Maggie headed straight to the produce department of the local grocery store and scanned the limited selection of strawberries on display. She snapped open the lid of one plastic container and inspected each berry. She removed one that bore the fuzzy beginnings of mold and placed it on top of an unopened container in the bin. She found another with a bruise on it, the firm, speckled skin giving way to pulpy, shiny flesh that betrayed its diminished flavor. A third was wrong in color — the deep red at its tip fading to white halfway to the stem. Others were too small, too soft, or too deformed.
She looked around her, then removed all the offending berries, replacing them with pristine ones she’d stolen from other packages.
“Excuse me, Ma’am, can I help you with something?” It was one of the produce stock boys. Only he wasn’t a boy; he was a man. A big, hairy man with bushy eyebrows and large arms which seemed too big for his body.
Maggie squeezed the lid shut on the container in her hand and dropped it into the plastic basket hanging from her forearm. “No, no, I’m fine. Thanks.”
The Neanderthal man took a step closer. “Well, I saw you sorting through the strawberry containers, and that’s not really allowed.”
Maggie wasn’t sure what to say. She knew hand-picking berries out of different containers wasn’t encouraged. But she didn’t want to get taken advantage of either. She needed perfect strawberries and didn’t want to pay for something that was sub-par. She had learned the lesson long ago that if you don’t stand up for yourself no one else will either.
She’d had to fight for the first raise she ever got at the dry cleaners, even though she’d worked there for three years. She’d had to fight the landlord when he refused to fix the faulty electricity. He agreed to it only after she got a lawyer involved. And she’d had to fight the public schools when they refused to mainstream her disabled son.
Maggie reached over and held up the moldy strawberry for the stocker to see. “Look,” she said. “I shouldn’t have to pay for a strawberry that no one can eat.”
He examined the berry and frowned. “That’s a bad one.” He studied the other loose berries stacked on top of the containers. He scooped them up and sifted them in his palm like loose coins. “But these look okay. I mean, it’s October. Not exactly prime strawberry season.”
“I know.” She had no way of justifying her behavior, other than the truth. “It’s just that I need these for a special occasion.” She turned up her palms in a submissive gesture. “I want everything to be perfect.”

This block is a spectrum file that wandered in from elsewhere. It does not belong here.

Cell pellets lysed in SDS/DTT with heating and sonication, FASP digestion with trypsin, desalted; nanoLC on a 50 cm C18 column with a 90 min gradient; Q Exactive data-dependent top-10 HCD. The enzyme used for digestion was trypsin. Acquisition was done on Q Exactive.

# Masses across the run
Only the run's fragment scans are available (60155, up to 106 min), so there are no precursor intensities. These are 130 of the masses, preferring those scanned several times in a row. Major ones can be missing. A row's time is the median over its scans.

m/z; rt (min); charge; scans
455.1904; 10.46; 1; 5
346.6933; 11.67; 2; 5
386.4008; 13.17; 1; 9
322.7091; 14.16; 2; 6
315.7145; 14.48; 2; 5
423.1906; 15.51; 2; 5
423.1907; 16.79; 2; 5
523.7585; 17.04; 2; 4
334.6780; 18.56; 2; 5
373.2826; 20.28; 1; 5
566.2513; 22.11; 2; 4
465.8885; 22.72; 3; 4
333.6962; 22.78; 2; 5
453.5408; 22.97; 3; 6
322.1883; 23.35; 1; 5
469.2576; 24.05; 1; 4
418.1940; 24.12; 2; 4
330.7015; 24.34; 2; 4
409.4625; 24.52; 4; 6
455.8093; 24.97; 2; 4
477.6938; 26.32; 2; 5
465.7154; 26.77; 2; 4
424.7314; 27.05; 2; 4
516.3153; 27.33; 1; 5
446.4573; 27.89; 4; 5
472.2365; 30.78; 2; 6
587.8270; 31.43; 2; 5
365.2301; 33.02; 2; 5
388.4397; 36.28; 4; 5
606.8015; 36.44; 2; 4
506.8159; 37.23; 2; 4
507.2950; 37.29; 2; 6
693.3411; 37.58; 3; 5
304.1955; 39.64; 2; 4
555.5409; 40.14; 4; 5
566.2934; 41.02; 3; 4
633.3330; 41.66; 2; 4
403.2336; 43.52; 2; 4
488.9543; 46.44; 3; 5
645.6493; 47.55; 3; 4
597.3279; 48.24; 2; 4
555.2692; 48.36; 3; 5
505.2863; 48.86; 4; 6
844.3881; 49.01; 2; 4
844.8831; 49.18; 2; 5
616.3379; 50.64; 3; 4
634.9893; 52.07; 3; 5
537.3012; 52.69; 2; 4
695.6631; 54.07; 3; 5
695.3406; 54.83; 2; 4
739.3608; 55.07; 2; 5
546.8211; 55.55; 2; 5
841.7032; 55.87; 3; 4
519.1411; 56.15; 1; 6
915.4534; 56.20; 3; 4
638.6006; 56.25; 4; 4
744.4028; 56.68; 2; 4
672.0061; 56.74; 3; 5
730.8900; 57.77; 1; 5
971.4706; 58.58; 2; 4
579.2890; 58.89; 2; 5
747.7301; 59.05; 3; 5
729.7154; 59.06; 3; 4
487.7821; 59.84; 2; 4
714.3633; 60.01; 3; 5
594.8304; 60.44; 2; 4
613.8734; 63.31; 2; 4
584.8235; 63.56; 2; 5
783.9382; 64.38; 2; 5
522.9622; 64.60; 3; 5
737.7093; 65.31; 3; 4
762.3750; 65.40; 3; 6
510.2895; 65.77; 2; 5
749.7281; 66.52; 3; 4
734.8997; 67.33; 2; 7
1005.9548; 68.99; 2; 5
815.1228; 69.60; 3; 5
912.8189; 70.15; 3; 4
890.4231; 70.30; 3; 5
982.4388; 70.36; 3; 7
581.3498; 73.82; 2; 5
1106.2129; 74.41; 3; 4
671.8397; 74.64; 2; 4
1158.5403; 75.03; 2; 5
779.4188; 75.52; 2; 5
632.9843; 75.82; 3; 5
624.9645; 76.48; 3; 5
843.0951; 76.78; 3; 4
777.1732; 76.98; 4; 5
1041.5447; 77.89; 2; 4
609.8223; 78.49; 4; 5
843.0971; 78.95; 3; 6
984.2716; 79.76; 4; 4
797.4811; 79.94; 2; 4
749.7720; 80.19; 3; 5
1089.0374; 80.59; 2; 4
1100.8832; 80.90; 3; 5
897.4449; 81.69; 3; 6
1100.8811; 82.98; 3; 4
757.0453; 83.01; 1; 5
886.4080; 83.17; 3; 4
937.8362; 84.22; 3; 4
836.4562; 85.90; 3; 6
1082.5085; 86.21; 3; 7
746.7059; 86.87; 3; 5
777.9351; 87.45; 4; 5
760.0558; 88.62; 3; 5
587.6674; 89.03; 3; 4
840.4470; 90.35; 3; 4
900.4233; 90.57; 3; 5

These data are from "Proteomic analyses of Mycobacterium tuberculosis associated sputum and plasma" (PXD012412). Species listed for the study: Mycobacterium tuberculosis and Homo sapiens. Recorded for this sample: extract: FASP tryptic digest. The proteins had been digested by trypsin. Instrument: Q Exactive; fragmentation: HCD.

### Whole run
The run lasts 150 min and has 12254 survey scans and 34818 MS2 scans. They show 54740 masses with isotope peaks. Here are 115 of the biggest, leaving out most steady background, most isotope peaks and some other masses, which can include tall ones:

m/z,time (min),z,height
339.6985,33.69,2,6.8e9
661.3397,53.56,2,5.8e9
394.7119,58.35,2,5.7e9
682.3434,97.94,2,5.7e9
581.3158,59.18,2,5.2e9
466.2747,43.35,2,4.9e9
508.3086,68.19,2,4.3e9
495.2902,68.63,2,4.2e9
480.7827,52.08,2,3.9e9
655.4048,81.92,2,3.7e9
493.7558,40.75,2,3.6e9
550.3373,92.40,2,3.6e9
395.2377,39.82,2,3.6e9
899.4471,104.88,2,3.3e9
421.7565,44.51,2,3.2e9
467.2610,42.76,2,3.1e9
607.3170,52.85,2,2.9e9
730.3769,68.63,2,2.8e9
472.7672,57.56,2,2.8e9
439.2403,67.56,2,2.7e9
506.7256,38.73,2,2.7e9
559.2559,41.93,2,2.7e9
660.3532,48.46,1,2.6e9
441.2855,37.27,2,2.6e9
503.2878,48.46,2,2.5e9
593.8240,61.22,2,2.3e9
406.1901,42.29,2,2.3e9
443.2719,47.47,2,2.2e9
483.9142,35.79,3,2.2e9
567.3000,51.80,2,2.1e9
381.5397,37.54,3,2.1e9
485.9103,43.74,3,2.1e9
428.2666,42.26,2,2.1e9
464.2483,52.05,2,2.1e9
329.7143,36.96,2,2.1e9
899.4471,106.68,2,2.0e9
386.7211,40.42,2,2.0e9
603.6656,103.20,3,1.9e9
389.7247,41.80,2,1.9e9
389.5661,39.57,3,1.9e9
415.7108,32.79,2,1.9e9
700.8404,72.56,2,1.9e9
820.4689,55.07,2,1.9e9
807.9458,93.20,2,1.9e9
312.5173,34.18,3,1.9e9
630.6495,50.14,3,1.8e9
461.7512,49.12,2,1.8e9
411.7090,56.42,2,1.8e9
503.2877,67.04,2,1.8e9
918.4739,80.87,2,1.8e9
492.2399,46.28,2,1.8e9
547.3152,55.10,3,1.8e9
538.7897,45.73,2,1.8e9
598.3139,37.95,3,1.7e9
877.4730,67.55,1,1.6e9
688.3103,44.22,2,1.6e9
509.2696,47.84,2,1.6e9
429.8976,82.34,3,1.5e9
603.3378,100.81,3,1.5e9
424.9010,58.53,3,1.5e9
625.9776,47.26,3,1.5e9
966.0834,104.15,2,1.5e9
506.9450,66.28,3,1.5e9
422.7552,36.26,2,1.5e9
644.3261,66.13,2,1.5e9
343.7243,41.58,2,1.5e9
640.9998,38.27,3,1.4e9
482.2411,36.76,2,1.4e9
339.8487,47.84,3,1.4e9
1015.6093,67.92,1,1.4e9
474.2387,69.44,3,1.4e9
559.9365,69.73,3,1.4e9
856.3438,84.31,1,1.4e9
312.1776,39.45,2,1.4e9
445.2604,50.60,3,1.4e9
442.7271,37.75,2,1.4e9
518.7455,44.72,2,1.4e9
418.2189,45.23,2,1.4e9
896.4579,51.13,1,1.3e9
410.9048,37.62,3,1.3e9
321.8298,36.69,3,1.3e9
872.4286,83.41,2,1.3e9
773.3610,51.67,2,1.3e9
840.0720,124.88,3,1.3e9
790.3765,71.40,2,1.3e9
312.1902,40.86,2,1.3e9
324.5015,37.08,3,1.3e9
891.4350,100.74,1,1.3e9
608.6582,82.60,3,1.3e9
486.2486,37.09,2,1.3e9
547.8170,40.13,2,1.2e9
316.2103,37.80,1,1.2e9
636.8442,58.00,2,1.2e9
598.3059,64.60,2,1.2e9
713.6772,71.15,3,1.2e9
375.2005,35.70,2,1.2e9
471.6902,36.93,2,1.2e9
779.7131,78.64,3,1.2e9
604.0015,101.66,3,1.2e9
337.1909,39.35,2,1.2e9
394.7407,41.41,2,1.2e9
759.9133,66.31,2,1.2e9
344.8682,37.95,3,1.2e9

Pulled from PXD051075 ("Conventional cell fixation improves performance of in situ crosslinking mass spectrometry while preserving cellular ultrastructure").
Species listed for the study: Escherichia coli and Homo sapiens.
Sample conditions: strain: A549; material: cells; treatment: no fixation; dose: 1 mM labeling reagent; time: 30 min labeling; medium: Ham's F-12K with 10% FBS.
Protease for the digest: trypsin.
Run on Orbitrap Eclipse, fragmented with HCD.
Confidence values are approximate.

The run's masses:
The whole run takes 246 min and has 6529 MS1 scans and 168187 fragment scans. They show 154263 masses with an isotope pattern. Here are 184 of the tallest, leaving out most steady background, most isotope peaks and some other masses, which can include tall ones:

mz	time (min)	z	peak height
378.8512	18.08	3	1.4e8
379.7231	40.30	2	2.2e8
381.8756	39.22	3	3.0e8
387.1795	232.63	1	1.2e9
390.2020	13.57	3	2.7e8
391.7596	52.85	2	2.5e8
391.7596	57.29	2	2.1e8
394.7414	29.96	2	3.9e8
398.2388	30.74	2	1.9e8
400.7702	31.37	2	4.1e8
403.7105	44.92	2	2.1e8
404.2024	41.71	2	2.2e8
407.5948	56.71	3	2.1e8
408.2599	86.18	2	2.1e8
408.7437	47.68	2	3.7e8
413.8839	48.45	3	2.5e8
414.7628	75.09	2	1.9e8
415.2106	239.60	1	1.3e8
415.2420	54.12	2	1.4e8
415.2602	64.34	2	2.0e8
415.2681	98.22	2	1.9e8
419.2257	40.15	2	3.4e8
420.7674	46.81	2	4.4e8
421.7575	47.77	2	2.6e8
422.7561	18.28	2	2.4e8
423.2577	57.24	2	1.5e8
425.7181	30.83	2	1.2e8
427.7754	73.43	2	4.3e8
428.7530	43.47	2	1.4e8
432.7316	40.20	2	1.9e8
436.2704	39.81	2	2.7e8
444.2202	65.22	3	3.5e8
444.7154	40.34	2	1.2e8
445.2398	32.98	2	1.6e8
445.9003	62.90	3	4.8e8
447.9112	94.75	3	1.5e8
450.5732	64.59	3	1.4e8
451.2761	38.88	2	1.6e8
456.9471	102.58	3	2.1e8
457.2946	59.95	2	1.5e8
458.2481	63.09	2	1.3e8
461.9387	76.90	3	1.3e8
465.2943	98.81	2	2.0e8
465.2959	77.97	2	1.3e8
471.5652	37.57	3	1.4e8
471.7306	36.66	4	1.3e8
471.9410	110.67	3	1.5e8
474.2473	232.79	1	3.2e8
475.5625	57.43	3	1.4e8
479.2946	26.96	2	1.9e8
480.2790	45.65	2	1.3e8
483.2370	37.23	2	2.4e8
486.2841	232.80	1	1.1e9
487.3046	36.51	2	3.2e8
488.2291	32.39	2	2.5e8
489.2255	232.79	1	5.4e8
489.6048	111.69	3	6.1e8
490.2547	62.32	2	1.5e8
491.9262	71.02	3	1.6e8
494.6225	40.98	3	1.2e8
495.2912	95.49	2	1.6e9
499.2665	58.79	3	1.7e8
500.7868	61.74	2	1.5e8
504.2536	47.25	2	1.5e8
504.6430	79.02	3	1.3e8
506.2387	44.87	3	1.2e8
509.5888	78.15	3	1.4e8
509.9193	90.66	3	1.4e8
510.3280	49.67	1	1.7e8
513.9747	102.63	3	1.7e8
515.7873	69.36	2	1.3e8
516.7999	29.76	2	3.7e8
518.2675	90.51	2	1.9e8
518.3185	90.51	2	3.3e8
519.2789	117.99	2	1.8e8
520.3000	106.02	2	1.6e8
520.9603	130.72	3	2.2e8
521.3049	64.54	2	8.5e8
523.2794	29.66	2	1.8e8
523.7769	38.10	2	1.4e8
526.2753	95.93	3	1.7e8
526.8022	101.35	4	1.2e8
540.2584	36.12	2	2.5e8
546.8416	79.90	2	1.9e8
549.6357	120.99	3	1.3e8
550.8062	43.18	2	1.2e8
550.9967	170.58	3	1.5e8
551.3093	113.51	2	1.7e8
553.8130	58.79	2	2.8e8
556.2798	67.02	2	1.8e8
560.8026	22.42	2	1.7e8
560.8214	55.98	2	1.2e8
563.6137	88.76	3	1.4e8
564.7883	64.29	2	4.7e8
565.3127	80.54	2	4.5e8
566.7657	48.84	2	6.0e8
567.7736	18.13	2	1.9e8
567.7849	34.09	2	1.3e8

The stocker leaned into her basket to look at the prime berries she’d already collected. He studied her for a moment and she returned his gaze, to show him she had nothing to hide. “Well, I guess it’ll be okay,” he said. “As long as you didn’t add extra ones. Cuz they’re priced by the container, ya know.”
Maggie reached out and touched his arm in a combination of relief and gratitude. “Yes, I know. I didn’t take extra berries. I promise. I replaced one for one.”
He stepped up to the strawberry display and rearranged the damage she’d done, discarding the moldy strawberry and putting the loose ones back into containers. “Well, don’t do it again.” Then he turned to face her. “And I hope the guy sees how much trouble you went to.”
Maggie smiled. “I think he will.”
Back at home, Maggie finished dusting the living room and rearranging the furniture, making sure it was exactly the way it had been when he’d left. She prepared the batter and made a practice waffle. Usually the first waffle was a throwaway, but this one was perfect: thick and golden brown with a crispness that gave way to a soft, airy texture. When she made one for Brodie, she’d add a spoonful of butter that would melt its way into the deep, square craters. She’d squirt a dollop of whipped cream on top of the butter, then scatter strawberry slices all over the top, so many that the predominant color on the plate would be red, not gold. In the middle of the whipped cream she would place a large, whole strawberry, leaning to the side as though it were reclining on a pillow. It would be perfect.
Several times she peeked out the living room window, willing the car to emerge from the corner and glide up to the curb in front of her house. Finally, she heard a car door shut and saw Brodie thank the driver who gave him the ride. As he made his way up the cement walkway she smoothed her hair and felt her pulse quicken. Before he even made it to the steps she threw open the door.
“Brodie!” she called out. “You’re here! You look great.”
He broke into a broad smile and stopped for a second to take it in. He smoothed a blond curl back from his forehead and adjusted one of the straps on his backpack.
Maggie put her hands to her cheeks. “You look so official. A real college student. I can’t believe it!”
“Of course you can, Mom. You made it all possible.”
He climbed the familiar steps into the house and Maggie embraced him. He navigated through the living room into the kitchen with no trouble. Maggie forced herself to not intervene. He was in college now. He slipped off his backpack, propped it on an empty chair, and sat down at the table. He folded up his long white cane and set it next to his backpack.
“I’m starving,” he said. “Do I smell waffles?” He didn’t wait for her to answer. “That’s beautiful.”
Kit Lamont enjoys writing fiction after spending most of her career in the decidedly non-fictional worlds of marketing, advertising, and motherhood. She is currently working on her first novel.